Transcribed and annotated by Robert T. Tuohey
Despite a number of biographies, and a good deal of specialized research as well, to a large extent, the Great Beast remains a mystery. One of the grey areas in Crowley’s life, which I attempted to address in my pair of modest articles, was his involvement with chess. Still, I certainly knew that my humble efforts no more than scratched the surface.
It was somewhere over a year ago that Mr. Paul Feazey, of Lashtal.com, sent me a PDF copy of eight handwritten pages by Crowley on chess. This very interesting, and, as we shall see, curious, document, was given by Crowley to his student Grady McMurtry, who, eventually, stored it in the OTO Archives (from whence it found its way to Mr. Feazey).
Although a number of problems face anyone attempting to tackle this document in the original (see Lashtal.com), I believe it to be a very important contribution to our understanding of this aspect of Crowley’s life.
I would like to expressly thank the OTO Archives for their work in this matter.
- As remarked, the original is handwritten. This presents a series of minor difficulties with the games-scores. First, the header information (names, location, date) is often illegible, and in all cases incomplete. Next, the game-scores themselves have a number of moves miswritten (certainly a very common occurrence for chess players). I have overcome the latter difficulty, but the former remains to be solved.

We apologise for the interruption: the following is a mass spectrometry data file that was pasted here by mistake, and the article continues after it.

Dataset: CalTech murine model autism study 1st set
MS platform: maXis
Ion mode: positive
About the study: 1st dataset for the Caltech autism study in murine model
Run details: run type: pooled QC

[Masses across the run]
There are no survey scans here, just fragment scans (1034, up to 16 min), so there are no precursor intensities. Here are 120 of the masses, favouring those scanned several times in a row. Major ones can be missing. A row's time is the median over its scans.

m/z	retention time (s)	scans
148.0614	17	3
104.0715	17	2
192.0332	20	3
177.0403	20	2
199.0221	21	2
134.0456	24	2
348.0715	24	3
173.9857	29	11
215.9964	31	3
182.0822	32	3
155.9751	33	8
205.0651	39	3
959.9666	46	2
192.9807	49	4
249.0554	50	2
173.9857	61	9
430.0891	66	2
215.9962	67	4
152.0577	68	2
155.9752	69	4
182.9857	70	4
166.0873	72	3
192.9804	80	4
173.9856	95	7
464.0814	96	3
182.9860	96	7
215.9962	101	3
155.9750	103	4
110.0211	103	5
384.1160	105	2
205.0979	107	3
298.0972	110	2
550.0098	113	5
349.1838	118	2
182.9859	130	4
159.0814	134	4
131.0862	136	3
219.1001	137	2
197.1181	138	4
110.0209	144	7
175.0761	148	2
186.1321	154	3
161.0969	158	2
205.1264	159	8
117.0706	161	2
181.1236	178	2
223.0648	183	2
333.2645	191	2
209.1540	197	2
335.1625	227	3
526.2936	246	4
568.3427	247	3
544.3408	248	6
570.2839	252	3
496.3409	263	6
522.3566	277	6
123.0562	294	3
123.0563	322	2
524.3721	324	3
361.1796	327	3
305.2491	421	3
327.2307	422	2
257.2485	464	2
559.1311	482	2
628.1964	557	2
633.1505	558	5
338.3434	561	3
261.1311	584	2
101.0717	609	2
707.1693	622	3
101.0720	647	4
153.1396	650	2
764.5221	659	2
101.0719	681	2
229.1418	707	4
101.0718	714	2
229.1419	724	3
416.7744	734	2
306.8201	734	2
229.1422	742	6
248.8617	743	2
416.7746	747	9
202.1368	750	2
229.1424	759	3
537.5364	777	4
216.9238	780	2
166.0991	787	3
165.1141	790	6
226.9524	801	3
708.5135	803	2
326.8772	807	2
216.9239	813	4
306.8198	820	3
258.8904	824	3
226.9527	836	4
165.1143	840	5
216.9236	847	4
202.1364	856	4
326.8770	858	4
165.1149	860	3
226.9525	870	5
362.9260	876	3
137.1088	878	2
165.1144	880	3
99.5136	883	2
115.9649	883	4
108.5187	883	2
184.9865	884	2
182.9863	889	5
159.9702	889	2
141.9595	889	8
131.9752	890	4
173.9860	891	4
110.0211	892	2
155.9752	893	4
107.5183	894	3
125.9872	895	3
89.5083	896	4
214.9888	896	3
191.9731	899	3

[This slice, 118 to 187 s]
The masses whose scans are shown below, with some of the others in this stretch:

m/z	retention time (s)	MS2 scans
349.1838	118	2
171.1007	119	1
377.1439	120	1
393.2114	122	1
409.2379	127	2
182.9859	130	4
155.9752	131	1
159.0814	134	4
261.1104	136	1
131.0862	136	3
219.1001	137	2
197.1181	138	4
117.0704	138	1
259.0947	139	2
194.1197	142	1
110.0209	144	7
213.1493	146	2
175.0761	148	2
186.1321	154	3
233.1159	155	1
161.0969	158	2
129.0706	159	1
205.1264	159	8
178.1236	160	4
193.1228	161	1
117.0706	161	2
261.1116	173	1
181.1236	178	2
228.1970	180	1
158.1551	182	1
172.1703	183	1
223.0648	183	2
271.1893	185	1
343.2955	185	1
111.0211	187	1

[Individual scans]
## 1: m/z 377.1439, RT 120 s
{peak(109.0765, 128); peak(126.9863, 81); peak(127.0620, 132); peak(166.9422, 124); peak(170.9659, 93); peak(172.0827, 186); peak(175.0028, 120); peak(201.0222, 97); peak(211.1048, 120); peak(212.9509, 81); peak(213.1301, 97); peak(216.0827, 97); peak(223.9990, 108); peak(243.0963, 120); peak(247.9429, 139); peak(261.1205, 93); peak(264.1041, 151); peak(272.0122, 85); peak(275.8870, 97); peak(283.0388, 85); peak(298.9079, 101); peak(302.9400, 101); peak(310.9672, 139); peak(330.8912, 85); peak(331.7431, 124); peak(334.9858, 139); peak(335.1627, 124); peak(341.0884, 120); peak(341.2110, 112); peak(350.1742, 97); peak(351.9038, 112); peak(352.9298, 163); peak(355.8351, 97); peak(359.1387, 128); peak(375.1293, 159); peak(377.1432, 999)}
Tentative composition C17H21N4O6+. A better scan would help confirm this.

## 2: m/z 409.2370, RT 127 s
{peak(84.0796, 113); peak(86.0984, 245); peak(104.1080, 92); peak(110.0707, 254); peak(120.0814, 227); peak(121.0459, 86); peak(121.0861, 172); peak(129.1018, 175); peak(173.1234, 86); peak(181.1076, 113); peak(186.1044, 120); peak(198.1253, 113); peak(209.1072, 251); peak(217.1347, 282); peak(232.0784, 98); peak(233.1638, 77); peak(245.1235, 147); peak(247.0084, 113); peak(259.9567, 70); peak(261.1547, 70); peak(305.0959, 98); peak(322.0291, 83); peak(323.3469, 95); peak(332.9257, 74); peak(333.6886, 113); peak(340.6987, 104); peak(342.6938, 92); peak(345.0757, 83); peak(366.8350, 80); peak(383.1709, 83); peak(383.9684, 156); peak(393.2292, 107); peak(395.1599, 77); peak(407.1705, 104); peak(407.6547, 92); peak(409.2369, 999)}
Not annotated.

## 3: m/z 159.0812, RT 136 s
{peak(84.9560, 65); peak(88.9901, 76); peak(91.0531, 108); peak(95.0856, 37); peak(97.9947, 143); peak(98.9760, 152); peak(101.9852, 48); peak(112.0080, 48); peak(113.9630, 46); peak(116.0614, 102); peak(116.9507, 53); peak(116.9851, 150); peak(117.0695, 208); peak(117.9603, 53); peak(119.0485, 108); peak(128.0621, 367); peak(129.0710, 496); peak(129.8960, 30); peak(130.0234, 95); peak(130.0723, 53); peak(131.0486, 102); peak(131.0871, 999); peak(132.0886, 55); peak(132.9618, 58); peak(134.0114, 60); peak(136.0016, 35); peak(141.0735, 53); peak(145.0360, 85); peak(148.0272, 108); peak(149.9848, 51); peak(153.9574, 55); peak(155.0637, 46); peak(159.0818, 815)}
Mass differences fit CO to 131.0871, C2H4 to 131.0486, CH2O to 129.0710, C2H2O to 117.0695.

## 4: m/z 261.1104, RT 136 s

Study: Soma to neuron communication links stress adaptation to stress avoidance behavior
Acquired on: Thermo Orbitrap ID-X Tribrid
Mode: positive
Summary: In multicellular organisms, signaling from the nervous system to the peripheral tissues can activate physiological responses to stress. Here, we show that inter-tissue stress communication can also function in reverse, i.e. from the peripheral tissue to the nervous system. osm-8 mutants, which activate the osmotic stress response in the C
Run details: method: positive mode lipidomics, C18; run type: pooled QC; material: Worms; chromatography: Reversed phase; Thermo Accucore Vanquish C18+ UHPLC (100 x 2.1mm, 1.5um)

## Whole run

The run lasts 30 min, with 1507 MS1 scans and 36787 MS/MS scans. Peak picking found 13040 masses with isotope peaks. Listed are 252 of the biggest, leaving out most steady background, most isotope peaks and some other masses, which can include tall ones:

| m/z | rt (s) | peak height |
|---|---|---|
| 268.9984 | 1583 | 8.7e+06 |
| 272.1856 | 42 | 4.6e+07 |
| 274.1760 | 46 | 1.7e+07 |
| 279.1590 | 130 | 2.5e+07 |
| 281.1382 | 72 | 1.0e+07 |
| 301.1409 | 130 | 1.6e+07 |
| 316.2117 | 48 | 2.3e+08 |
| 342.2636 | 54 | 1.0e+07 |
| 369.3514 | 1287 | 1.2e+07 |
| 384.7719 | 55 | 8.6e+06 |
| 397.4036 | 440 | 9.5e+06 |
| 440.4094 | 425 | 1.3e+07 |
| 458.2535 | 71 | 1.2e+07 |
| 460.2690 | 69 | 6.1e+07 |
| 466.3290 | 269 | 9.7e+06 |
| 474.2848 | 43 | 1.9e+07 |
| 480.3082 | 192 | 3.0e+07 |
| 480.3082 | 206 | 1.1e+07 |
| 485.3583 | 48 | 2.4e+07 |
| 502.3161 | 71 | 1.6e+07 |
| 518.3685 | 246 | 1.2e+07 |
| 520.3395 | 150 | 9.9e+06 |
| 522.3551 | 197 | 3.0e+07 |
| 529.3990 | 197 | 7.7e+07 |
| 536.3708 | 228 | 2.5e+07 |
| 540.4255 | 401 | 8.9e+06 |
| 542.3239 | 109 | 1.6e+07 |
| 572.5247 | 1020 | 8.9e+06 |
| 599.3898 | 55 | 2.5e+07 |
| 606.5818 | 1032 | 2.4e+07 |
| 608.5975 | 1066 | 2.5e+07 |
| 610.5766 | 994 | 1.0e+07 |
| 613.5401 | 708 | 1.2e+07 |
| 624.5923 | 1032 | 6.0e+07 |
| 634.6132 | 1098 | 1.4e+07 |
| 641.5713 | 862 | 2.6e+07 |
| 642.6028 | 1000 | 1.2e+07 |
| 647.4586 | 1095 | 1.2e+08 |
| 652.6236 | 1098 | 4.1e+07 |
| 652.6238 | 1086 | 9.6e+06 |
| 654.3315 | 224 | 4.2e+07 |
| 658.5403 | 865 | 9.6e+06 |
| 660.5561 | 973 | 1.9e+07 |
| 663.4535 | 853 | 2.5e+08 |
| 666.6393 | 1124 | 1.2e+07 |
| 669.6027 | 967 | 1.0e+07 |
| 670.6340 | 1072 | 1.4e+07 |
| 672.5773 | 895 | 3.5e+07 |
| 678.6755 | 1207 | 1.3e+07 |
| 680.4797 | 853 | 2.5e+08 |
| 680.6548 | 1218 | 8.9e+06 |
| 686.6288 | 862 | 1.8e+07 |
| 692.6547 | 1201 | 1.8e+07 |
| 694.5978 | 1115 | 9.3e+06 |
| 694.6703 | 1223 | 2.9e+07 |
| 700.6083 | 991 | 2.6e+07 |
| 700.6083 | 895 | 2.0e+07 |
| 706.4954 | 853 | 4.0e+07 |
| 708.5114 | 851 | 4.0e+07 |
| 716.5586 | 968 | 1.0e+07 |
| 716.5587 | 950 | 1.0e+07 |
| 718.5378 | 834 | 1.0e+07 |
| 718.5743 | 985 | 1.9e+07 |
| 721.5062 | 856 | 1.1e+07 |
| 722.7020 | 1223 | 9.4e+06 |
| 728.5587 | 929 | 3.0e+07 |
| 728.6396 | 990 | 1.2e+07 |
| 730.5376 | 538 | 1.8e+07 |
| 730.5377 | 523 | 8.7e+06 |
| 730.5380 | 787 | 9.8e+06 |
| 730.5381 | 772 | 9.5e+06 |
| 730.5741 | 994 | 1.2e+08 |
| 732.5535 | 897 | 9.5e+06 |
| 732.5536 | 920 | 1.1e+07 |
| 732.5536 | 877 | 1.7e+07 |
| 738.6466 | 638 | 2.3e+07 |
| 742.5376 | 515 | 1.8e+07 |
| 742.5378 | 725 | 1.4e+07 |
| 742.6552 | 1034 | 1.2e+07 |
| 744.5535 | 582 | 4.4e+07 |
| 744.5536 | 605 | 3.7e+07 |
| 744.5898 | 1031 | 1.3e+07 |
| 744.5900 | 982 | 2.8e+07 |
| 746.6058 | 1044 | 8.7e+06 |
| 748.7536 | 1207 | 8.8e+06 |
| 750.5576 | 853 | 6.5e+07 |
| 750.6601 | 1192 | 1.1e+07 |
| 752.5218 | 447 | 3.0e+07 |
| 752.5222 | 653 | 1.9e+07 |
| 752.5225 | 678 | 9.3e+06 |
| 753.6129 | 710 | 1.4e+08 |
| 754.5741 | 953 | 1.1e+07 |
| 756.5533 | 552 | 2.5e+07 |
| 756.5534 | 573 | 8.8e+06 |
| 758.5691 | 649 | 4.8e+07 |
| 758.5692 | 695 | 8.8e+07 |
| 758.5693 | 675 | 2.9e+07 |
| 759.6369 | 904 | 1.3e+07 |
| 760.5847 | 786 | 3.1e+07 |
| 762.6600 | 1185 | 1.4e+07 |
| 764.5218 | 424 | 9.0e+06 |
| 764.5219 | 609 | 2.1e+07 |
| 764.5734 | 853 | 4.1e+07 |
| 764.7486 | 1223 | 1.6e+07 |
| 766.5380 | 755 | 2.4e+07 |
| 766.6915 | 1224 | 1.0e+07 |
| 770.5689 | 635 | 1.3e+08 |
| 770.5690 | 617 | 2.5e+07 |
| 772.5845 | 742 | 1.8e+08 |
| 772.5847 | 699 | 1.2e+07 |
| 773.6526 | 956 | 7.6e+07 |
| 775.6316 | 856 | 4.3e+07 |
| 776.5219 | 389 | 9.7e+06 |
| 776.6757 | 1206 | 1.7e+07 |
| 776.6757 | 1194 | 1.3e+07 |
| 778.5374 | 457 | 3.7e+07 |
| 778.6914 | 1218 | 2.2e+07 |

- The final position given in the Notes, from an unknown source, is glossed by Crowley thus, “Black played Kt x R +. White resigned. Why?” This is odd because the position is certainly won for White. I can only imagine that the comment is meant ironically.
- The order of the games here presented is as in the PDF copy (which I assume reflects the original). This order however is certainly not chronological, but as no dates are given (save game three which Crowley glosses with “My last game, at the age of 59”, which can be thus pegged at circa 1934), this cannot be corrected here.
- Any comments I have added to the Notes I have put into parentheses ending with RT.
- The sections which the Notes is divided into is quite clear: first, some outline advice for beginners, the body containing five of Crowley’s games, and a final (source unidentified) position.
- I have added diagrams to critical positions in the games.
- Here is a zipped PGN file of these Notes and Crowley’s other chess games.
Notes From Aleister Crowley’s Chess Set
Notes for beginners in chess:
Knight at R4 is often a strong defensive position.
Knight at R5 is often a strong aggressive position.
But don’t let them be blocked out of the game, or remain idle after the first emergency is past.
Bishops supporting advanced pawns good, but avoid their being blocked by them.
Don’t disperse your forces, or allow your foe to do so.
Every piece should be employed for attack and defense simultaneously, at least when an attack is well started. To use a piece for one purpose only is to halve its value.